Before the 49ers traded with the Patriots for quarterback Jimmy Garoppolo last October — and before Kirk Cousins signed with the Vikings in March — 49ers coach Kyle Shanahan had wanted to bring Cousins to San Francisco by any means necessary.
This is what 49ers General Manager John Lynch said in an interview on ESPN radio in March: “For Kyle, I think the thing I would tell people is we made the trade, but then there were some days that Kyle Shanahan was like in mourning, because I think everybody knows his master plan was to have Kirk Cousins come in eventually.”
Shanahan and Cousins will be on opposite sidelines Sunday when the 49ers come to U.S. Bank Stadium on Sunday to face the Vikings in the season opener.
The history between Shanahan and Cousins goes back to former Gophers offensive coordinator and three-time Super Bowl champion Mike Shanahan, Kyle’s father, who drafted Cousins in the fourth round of the 2012 draft when he was the head coach of the Washington Redskins and Kyle was his offensive coordinator.
Mike Shanahan recalled the early days of Cousins’ pro career.
“I remember the first day that I got him, you know you’re never sure about what type of skills that they have until you actually practice with them on a day-to-day basis,” he said. “It didn’t take long to figure out that Kirk Cousins was going to be an excellent quarterback in the National Football League. He possesses all the things that you look for in a quarterback. He is a natural leader, and people in Minnesota will find out what level he is at the more time you’re around him. But in my opinion, they got the perfect guy.”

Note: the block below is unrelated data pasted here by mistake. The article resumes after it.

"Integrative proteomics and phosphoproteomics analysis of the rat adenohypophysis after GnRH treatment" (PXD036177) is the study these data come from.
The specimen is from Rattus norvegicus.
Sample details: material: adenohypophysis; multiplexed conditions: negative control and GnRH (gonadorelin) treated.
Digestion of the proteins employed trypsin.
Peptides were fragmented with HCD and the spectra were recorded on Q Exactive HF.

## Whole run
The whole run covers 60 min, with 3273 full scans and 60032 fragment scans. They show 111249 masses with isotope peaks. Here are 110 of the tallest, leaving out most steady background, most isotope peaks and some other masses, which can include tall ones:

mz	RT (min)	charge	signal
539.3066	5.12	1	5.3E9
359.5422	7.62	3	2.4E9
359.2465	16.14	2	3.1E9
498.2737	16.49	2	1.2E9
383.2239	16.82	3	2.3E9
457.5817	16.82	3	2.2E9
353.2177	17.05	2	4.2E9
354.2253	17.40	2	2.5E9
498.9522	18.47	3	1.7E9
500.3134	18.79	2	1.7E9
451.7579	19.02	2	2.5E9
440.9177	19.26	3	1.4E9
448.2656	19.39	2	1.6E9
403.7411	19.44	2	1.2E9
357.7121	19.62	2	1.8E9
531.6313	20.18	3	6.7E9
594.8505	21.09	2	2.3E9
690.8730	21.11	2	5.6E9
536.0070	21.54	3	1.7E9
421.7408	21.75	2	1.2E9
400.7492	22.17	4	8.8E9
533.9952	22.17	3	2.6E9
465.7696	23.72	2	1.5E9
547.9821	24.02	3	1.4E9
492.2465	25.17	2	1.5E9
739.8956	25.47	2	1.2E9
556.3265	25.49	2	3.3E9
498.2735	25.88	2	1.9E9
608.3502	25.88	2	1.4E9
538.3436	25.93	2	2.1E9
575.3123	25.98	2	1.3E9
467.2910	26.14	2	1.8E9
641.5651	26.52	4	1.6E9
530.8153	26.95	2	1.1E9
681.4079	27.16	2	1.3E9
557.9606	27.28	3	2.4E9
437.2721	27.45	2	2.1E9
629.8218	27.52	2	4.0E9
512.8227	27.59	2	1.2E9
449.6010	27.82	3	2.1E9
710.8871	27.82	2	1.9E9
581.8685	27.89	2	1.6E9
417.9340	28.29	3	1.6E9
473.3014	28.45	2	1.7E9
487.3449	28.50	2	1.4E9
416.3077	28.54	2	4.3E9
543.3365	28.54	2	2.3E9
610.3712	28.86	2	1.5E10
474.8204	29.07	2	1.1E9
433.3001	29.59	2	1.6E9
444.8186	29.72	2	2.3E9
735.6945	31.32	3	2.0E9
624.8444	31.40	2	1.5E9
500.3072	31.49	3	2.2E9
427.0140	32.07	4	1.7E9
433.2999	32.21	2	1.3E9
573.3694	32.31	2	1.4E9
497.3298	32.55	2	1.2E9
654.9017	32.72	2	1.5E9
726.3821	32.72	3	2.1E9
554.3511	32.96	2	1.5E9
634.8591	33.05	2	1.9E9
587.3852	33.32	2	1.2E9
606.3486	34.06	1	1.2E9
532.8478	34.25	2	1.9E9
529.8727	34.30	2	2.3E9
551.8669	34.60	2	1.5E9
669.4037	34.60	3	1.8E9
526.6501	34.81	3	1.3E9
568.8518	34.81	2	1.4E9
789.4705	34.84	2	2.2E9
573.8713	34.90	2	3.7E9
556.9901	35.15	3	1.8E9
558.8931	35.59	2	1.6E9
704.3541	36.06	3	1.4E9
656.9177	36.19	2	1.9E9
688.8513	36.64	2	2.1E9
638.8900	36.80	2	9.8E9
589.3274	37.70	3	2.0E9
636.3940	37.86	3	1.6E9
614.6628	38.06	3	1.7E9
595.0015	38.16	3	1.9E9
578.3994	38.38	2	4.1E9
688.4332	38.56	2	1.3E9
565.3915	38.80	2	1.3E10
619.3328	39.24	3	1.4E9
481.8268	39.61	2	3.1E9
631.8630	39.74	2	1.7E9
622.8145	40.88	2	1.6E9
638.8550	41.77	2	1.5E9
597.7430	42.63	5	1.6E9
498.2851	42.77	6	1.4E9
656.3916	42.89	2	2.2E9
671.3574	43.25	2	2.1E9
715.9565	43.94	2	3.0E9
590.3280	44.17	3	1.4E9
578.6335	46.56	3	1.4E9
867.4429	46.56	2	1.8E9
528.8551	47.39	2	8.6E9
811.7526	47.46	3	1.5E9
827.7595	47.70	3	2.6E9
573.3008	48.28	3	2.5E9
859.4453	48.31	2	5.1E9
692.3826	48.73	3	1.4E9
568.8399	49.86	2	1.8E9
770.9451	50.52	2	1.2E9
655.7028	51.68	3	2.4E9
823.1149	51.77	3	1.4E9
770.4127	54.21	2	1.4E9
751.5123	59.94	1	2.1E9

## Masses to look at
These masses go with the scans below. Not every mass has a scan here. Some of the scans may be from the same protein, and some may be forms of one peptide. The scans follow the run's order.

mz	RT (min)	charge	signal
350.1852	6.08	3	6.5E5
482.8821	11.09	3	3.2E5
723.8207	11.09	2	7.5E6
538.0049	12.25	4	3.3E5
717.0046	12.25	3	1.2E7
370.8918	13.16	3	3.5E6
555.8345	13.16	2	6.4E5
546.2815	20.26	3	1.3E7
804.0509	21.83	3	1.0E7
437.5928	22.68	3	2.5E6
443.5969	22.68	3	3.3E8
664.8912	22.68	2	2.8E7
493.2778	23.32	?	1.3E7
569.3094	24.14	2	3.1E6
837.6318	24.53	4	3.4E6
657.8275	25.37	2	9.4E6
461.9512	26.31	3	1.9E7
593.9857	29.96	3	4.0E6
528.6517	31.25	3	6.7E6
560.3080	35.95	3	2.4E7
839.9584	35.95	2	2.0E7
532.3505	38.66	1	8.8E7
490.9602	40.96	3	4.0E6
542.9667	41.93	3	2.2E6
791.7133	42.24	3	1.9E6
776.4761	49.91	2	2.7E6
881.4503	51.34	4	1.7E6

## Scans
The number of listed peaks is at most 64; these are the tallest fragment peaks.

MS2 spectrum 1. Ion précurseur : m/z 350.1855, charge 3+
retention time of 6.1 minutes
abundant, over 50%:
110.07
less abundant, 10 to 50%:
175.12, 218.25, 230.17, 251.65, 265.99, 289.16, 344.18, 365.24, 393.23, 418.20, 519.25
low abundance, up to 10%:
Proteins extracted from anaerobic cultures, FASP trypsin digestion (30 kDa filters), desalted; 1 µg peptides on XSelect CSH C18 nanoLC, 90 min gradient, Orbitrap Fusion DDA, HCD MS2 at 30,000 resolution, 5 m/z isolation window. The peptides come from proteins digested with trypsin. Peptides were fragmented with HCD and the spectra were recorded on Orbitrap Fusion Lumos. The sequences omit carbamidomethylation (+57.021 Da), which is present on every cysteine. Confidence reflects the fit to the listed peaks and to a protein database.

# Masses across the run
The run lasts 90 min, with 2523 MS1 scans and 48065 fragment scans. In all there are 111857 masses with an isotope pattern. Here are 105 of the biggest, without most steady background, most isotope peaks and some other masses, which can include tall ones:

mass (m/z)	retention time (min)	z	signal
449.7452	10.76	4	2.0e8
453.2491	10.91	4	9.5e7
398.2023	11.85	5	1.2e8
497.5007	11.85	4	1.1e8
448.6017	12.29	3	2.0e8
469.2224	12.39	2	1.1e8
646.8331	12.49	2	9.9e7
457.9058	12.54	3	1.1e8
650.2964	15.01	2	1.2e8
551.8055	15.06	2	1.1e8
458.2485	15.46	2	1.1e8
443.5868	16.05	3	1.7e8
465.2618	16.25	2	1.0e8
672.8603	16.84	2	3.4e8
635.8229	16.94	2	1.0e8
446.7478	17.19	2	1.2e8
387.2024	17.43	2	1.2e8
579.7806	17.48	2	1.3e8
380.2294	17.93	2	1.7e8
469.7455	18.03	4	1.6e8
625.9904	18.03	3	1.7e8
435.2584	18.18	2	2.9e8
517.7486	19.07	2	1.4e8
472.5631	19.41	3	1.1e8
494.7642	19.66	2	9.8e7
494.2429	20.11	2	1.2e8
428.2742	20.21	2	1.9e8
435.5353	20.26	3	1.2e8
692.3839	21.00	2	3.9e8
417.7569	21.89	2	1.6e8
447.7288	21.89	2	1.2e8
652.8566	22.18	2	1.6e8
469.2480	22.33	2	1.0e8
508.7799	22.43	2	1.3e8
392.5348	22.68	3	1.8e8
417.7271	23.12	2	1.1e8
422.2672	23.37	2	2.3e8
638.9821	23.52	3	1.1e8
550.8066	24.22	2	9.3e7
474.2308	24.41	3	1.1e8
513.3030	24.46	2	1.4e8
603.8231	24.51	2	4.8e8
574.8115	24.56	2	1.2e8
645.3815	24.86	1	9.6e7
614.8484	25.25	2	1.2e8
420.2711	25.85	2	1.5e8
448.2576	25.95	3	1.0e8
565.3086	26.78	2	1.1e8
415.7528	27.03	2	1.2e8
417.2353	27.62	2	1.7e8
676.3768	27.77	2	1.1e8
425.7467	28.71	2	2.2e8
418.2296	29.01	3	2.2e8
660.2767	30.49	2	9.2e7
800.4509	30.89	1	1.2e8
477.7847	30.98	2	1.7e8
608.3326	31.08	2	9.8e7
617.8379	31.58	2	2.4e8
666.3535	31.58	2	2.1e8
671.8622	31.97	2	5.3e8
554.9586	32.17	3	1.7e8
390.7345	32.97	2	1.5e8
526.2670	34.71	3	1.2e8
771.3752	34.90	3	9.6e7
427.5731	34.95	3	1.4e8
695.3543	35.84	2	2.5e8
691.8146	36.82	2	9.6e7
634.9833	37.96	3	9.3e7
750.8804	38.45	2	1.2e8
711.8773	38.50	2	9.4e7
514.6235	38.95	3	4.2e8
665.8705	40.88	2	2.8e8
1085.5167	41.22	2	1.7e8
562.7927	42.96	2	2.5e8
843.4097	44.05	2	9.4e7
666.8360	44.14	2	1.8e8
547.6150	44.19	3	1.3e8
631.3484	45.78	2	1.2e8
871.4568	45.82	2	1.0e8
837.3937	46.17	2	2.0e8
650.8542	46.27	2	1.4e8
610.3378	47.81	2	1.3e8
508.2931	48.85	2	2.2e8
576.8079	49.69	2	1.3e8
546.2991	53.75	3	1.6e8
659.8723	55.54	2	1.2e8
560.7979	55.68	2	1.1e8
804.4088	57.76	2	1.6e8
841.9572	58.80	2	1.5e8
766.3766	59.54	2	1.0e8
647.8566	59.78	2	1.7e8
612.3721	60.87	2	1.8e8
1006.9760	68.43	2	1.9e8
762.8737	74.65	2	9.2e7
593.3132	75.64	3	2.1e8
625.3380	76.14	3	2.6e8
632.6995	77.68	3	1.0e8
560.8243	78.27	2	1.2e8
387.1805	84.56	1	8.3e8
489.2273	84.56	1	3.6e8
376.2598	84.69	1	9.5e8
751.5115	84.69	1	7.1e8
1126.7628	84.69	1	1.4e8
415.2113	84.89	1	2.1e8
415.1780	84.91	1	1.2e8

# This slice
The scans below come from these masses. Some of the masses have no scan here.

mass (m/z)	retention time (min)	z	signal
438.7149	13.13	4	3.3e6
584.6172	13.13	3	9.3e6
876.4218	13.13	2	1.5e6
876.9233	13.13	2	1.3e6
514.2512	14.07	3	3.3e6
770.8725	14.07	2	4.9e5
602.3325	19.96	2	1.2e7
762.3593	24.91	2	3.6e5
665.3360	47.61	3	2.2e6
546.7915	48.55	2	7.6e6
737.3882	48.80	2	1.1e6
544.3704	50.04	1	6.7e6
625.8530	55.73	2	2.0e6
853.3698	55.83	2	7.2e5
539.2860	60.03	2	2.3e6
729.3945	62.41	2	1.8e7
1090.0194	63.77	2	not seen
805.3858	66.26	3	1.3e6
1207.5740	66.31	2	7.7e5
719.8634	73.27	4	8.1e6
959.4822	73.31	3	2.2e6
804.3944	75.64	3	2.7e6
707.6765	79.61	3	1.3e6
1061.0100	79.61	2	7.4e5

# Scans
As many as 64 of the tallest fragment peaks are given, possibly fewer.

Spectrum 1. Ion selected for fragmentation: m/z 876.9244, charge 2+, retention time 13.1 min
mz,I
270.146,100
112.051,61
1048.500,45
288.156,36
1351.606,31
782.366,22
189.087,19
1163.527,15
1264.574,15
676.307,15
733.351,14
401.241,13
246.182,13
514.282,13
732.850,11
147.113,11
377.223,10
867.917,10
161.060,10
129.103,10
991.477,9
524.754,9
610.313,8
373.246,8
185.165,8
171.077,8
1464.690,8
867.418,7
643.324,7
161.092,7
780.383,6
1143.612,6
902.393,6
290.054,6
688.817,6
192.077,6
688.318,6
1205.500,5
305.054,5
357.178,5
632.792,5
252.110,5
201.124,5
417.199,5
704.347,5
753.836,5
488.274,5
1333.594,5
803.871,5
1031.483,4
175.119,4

Perhaps Cousins’ most important professional relationship was with the younger Shanahan. Cousins told the Washington Post earlier this year: “Kyle believed in me when it was just potential. There was no production. I hadn’t done anything to earn his belief, and he believed in me.”
Mike Shanahan remains a big fan of Cousins.
“A great family, one of the finest guys you’re ever going to be around,” he said. “The best character. I’ve always kept an eye on him.”
A perfect fit at QB
While Cousins had his greatest success after Mike Shanahan was fired by Redskins owner Dan Snyder in 2013, the future Hall of Fame coach said he saw early signs of Cousins’ capability.
“He’s the type of guy that is not afraid to be hard on himself,” Shanahan said. “He’s got everything you look for in a quarterback. People will find that out in Minnesota this year.”
Does he think Cousins will fit in with the Vikings?
“I really do think so, he’s got the ability to run any system,” Shanahan said. “He is extremely accurate, gets rid of the ball quickly. He will adjust to anybody’s system. He’s got the skill set to make all the throws. He doesn’t have many weak points. He’s got the ability to make throws, and he is extremely bright and he processes things very quickly. He is a natural thrower of the football, and those guys can be very hard to find.”
Early Gophers ties
The Shanahans have a fondness for Minnesota. Kyle was born here when Mike was Gophers offensive coordinator under Joe Salem for the 1979 season.